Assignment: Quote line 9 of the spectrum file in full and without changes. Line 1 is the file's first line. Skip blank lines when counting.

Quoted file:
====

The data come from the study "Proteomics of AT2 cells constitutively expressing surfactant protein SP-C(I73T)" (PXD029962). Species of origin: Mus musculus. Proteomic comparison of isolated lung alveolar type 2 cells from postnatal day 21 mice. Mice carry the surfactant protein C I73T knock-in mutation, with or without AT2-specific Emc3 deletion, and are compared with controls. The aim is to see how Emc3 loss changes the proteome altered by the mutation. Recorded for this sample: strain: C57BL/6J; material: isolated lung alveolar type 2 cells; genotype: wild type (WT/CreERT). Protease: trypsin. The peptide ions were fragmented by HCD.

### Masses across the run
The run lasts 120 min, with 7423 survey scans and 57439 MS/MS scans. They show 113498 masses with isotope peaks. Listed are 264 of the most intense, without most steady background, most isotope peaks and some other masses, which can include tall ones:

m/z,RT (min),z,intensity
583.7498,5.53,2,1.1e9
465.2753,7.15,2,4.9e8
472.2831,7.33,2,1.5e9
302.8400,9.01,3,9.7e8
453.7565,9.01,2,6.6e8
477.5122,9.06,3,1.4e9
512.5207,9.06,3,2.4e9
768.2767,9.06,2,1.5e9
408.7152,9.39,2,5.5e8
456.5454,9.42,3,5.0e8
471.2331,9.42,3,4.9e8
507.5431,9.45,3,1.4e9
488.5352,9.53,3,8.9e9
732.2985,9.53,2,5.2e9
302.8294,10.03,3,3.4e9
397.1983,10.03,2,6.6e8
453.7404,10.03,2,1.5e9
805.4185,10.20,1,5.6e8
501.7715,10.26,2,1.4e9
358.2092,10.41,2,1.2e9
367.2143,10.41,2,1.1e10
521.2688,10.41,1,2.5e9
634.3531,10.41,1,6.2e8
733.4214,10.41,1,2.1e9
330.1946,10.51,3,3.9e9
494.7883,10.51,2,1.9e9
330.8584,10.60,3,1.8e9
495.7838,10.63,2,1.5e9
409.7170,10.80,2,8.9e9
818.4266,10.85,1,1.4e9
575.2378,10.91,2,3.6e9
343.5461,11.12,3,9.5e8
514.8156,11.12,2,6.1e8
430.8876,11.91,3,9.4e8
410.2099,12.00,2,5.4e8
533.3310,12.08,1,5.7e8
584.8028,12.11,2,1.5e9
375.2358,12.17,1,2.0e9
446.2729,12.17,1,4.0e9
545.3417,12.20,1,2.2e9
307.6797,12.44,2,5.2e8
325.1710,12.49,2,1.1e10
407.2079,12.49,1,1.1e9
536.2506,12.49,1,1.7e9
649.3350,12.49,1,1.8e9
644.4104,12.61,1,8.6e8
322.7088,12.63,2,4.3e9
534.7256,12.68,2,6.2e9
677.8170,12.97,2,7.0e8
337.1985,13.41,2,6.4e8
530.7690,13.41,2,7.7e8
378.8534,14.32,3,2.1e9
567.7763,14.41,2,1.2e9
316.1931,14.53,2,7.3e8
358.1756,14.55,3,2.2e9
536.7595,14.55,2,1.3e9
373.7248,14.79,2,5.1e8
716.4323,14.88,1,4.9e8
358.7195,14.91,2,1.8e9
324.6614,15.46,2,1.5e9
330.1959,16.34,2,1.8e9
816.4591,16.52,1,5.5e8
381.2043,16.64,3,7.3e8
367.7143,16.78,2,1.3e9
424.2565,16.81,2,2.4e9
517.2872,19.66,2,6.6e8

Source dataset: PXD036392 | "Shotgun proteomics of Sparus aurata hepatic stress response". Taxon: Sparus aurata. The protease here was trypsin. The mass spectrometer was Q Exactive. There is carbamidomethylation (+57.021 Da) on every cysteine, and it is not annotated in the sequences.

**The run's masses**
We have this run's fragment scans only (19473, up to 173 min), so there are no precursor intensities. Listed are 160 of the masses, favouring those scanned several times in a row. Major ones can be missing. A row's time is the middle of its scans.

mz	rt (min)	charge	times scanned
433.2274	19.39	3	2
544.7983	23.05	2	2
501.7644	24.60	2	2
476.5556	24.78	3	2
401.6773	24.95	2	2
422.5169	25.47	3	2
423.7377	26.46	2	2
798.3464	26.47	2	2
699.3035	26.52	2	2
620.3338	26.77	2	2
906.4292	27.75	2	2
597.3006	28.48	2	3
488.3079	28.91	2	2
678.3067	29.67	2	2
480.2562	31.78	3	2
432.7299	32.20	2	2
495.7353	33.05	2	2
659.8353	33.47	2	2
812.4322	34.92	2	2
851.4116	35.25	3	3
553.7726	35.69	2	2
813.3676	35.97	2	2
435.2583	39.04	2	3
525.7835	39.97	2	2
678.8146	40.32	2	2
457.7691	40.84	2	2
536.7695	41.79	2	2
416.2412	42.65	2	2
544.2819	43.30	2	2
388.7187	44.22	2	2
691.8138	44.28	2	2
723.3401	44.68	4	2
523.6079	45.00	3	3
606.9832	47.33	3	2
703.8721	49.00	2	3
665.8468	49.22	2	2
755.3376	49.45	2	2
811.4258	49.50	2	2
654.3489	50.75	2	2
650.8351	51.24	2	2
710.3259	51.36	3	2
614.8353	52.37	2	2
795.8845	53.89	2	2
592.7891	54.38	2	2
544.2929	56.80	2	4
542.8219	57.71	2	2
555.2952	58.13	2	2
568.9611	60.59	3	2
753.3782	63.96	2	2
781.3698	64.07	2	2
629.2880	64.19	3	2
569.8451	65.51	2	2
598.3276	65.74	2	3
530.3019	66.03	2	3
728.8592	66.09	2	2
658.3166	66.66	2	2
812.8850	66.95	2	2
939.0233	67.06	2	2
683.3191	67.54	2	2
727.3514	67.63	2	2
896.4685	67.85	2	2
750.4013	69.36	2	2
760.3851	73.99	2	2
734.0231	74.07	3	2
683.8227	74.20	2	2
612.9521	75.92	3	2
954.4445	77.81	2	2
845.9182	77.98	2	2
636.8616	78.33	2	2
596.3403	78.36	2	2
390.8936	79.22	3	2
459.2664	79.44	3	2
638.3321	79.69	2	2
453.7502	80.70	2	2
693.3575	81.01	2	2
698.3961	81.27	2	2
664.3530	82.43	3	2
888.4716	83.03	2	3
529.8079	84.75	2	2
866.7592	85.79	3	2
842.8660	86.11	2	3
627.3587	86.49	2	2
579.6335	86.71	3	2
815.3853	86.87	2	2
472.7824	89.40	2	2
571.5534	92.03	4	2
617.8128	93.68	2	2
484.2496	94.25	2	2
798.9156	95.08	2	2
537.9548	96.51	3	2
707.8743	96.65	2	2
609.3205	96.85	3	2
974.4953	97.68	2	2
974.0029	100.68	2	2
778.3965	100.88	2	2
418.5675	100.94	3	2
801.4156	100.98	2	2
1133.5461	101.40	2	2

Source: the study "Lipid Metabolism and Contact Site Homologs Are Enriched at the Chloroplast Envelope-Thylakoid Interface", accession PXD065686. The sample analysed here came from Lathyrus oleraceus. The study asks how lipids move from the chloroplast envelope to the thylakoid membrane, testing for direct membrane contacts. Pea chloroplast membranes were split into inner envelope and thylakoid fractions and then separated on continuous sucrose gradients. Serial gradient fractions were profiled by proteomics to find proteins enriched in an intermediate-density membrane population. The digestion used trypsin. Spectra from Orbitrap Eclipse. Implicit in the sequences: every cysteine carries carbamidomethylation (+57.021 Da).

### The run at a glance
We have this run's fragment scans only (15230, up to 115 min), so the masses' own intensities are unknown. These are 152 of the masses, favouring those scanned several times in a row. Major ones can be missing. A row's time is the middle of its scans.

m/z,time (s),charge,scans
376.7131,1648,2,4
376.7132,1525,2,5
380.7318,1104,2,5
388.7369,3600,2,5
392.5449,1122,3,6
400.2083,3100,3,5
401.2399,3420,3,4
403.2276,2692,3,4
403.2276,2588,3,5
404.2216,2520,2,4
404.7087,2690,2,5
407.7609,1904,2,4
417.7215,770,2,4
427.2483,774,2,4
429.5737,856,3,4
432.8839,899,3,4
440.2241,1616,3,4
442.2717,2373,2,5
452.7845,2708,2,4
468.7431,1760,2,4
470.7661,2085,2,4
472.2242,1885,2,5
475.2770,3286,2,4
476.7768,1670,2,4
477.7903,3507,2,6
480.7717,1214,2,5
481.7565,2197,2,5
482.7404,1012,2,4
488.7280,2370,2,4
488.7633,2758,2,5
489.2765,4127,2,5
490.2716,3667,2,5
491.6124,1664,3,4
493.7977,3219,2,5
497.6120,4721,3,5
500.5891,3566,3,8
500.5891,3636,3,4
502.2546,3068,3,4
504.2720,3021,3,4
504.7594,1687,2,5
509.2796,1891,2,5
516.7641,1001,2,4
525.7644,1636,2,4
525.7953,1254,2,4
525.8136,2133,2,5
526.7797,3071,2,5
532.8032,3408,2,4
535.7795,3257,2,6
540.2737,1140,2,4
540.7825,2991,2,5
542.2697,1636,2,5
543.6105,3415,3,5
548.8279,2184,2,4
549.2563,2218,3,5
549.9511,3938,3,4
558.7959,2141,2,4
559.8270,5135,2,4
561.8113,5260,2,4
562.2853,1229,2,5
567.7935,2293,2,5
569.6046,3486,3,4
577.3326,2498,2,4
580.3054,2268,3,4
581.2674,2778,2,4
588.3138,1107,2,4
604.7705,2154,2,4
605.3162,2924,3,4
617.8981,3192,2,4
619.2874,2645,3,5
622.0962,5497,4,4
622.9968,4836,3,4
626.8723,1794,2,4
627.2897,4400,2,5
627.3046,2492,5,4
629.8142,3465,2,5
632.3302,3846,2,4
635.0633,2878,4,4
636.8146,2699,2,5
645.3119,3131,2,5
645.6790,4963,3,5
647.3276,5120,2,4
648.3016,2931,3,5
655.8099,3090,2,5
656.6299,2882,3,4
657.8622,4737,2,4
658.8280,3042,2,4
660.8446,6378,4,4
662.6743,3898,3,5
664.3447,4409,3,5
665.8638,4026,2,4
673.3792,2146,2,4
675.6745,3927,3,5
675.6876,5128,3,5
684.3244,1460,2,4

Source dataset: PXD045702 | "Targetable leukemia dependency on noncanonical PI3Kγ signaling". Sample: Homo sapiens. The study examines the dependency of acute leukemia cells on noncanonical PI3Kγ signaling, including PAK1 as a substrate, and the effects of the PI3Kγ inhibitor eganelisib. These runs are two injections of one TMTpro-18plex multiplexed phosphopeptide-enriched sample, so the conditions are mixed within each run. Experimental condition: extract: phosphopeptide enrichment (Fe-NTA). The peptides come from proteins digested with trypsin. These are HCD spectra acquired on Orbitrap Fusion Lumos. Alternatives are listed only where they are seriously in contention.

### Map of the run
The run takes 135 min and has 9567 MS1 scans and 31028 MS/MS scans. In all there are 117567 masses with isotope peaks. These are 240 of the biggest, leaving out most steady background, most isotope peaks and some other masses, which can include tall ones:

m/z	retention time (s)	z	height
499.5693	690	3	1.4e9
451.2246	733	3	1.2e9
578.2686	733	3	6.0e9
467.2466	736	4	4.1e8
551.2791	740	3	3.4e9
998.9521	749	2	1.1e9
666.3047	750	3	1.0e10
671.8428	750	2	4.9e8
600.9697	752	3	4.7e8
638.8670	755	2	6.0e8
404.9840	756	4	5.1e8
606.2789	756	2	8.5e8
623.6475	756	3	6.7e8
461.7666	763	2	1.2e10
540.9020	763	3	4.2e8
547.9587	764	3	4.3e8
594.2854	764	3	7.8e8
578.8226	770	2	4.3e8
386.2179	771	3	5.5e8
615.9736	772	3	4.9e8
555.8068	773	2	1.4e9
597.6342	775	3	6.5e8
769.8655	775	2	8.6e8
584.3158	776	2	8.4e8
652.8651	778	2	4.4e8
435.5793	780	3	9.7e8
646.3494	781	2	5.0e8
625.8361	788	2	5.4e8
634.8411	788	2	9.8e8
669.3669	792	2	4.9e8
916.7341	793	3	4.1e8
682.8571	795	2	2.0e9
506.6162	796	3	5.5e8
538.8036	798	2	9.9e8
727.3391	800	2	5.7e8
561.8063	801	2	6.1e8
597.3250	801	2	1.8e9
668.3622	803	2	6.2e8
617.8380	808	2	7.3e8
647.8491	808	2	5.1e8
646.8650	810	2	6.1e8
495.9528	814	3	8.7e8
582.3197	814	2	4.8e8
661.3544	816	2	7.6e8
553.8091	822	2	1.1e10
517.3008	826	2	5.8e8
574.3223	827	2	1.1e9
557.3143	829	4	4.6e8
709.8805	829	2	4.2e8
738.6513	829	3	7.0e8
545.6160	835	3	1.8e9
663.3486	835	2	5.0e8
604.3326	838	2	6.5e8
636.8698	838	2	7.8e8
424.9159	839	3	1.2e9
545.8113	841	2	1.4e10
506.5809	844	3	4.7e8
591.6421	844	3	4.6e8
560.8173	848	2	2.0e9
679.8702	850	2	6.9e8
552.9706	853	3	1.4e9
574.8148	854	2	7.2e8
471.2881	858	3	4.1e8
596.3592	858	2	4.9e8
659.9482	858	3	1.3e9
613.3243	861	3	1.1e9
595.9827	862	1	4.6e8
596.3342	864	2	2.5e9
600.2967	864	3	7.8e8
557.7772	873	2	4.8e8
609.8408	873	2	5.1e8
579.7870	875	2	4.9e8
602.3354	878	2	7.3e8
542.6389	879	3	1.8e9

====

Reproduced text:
453.7565,9.01,2,6.6e8